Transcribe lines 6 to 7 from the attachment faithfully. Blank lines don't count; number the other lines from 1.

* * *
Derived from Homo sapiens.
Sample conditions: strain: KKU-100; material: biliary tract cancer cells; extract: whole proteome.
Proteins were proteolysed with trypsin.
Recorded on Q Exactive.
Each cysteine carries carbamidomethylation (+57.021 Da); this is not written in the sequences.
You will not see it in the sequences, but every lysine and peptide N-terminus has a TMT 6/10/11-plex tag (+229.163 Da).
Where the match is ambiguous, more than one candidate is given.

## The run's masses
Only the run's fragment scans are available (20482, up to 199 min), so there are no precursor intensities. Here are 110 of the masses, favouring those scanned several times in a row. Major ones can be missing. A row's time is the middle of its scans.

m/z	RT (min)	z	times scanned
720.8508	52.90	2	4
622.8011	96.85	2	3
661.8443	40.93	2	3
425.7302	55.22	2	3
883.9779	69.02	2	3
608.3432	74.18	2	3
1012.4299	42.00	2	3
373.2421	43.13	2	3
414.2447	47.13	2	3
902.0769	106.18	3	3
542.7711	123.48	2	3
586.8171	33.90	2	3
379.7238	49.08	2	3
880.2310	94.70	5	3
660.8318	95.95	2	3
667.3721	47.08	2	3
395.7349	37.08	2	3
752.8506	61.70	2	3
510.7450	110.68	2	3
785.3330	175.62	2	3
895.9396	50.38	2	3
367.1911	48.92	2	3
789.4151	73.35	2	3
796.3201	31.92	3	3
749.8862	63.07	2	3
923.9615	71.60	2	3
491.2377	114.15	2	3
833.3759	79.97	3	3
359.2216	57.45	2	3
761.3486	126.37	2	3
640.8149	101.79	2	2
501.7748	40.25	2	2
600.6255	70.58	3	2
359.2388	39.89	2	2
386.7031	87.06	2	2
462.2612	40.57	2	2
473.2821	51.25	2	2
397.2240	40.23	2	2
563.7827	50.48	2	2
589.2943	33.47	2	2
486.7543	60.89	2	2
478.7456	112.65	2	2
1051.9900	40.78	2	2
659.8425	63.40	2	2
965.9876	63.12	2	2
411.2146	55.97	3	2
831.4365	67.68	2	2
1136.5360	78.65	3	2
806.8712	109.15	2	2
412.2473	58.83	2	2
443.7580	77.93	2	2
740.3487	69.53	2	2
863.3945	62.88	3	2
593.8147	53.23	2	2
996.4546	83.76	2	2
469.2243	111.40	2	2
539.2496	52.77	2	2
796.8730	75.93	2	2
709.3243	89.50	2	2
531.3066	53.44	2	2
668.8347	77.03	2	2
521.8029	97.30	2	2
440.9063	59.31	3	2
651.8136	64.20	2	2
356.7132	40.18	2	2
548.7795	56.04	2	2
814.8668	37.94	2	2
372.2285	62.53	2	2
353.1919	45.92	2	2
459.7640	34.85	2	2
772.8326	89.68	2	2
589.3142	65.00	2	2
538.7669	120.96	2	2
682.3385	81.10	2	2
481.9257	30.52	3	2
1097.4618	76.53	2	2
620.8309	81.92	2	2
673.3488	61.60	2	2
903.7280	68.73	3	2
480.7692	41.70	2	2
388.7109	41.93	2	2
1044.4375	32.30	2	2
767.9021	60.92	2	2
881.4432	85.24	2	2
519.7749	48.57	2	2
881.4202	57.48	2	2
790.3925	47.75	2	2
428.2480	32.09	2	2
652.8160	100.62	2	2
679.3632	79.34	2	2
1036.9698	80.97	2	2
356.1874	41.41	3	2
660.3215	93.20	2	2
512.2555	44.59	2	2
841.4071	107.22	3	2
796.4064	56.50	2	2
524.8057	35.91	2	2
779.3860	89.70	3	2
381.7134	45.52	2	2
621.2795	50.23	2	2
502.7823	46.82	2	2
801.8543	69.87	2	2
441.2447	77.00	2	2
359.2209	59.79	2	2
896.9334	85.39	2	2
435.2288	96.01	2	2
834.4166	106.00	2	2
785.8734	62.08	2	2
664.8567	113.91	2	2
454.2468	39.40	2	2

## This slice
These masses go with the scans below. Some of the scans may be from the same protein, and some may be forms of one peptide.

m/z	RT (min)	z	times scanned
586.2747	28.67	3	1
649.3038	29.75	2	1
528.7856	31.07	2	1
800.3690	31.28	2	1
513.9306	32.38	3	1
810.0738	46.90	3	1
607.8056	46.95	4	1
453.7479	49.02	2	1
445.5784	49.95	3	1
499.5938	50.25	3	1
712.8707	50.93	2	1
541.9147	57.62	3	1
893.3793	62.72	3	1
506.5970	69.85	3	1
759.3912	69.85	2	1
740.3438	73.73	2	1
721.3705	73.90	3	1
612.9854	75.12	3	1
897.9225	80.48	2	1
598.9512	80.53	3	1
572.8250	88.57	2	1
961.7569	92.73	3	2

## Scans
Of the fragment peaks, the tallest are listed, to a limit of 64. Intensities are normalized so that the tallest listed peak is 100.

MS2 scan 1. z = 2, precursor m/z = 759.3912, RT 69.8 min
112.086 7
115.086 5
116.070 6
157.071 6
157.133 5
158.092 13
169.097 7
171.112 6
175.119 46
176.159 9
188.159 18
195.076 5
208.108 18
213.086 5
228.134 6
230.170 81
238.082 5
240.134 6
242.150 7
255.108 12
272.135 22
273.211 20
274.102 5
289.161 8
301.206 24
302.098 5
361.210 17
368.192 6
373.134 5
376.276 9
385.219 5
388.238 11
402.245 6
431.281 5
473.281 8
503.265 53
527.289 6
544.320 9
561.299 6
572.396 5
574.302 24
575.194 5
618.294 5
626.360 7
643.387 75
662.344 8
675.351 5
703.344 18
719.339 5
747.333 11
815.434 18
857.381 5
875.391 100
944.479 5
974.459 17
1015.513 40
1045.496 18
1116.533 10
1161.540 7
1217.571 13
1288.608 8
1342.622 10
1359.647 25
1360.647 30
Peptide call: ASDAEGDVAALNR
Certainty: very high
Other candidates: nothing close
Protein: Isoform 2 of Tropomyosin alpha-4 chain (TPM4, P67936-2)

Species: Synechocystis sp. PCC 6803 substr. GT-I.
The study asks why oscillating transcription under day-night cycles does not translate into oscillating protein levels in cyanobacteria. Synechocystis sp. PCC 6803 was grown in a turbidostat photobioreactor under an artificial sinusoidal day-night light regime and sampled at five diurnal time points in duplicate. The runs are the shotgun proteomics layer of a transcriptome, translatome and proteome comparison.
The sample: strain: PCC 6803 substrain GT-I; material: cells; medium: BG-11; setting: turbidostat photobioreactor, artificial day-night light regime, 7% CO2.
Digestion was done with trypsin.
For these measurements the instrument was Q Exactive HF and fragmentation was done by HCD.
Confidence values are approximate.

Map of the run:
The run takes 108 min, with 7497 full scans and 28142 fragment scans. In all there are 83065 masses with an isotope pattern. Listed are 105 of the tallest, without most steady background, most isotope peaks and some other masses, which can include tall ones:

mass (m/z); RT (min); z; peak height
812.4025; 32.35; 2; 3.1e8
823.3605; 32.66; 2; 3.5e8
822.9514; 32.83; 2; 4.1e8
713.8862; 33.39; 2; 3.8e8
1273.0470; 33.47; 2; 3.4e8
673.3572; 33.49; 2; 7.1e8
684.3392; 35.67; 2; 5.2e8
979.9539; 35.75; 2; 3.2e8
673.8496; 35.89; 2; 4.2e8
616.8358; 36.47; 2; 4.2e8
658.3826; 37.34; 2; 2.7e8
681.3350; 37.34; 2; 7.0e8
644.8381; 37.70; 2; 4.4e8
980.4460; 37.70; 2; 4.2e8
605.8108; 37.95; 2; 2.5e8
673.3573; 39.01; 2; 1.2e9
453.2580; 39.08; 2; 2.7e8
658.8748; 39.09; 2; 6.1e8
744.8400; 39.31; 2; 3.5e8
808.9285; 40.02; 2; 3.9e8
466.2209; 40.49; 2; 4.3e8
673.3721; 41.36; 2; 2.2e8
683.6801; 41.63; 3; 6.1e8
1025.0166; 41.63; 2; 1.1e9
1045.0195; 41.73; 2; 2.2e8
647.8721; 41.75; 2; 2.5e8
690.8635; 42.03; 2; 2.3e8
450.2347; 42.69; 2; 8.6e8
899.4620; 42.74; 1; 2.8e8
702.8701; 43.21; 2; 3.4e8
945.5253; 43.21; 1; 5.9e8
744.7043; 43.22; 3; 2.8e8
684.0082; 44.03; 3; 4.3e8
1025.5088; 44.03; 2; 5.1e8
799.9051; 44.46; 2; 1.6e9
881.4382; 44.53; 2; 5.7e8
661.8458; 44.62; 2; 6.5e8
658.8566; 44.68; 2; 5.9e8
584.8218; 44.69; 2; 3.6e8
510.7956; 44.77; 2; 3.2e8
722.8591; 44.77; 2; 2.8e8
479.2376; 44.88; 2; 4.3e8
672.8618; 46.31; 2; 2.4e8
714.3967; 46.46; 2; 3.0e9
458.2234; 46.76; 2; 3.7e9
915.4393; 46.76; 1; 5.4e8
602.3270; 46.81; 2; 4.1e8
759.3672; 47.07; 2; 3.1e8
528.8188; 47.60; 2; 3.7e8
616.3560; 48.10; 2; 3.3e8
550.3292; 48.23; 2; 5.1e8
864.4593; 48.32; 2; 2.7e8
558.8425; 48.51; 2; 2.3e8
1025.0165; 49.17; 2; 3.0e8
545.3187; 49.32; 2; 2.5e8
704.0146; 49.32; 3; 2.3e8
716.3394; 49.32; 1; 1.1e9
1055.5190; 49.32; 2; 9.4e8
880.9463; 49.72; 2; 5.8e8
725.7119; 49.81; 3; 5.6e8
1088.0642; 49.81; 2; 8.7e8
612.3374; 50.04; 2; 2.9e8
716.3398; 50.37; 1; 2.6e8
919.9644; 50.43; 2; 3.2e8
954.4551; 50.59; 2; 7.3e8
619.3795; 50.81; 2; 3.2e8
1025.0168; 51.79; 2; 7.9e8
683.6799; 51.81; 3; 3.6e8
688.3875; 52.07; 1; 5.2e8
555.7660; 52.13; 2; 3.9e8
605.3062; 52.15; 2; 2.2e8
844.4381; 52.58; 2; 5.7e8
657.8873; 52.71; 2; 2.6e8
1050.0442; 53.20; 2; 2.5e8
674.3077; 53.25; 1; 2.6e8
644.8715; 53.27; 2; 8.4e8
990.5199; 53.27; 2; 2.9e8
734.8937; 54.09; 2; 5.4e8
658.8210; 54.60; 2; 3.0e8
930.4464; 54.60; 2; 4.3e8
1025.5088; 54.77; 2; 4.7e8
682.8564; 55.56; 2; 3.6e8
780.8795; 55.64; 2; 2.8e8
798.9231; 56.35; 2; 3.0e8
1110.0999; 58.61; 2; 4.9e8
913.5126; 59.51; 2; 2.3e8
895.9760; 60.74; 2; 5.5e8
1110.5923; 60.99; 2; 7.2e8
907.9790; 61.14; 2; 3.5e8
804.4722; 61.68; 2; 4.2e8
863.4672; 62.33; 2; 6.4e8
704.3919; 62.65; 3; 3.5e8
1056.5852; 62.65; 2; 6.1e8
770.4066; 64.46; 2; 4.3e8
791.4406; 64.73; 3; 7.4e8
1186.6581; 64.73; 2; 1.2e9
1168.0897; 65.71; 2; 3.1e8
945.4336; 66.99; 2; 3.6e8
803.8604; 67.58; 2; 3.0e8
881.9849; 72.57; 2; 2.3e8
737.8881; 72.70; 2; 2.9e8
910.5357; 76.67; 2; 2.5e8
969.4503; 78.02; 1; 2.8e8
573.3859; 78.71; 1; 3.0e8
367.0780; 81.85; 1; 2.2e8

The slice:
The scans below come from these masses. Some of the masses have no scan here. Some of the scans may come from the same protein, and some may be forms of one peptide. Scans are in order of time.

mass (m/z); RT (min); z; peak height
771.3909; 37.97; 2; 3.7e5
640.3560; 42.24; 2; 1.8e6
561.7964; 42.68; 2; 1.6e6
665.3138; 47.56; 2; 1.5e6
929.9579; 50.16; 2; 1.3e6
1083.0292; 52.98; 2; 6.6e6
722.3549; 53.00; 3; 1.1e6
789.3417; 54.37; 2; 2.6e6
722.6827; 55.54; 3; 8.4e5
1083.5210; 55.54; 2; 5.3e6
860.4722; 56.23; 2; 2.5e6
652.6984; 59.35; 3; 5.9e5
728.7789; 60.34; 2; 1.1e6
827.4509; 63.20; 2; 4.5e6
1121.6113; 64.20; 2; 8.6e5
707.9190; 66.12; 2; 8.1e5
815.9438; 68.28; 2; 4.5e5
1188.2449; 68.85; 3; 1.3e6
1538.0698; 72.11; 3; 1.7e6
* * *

You will not see it in the sequences, but every lysine and peptide N-terminus has a TMT 6/10/11-plex tag (+229.163 Da).
Where the match is ambiguous, more than one candidate is given.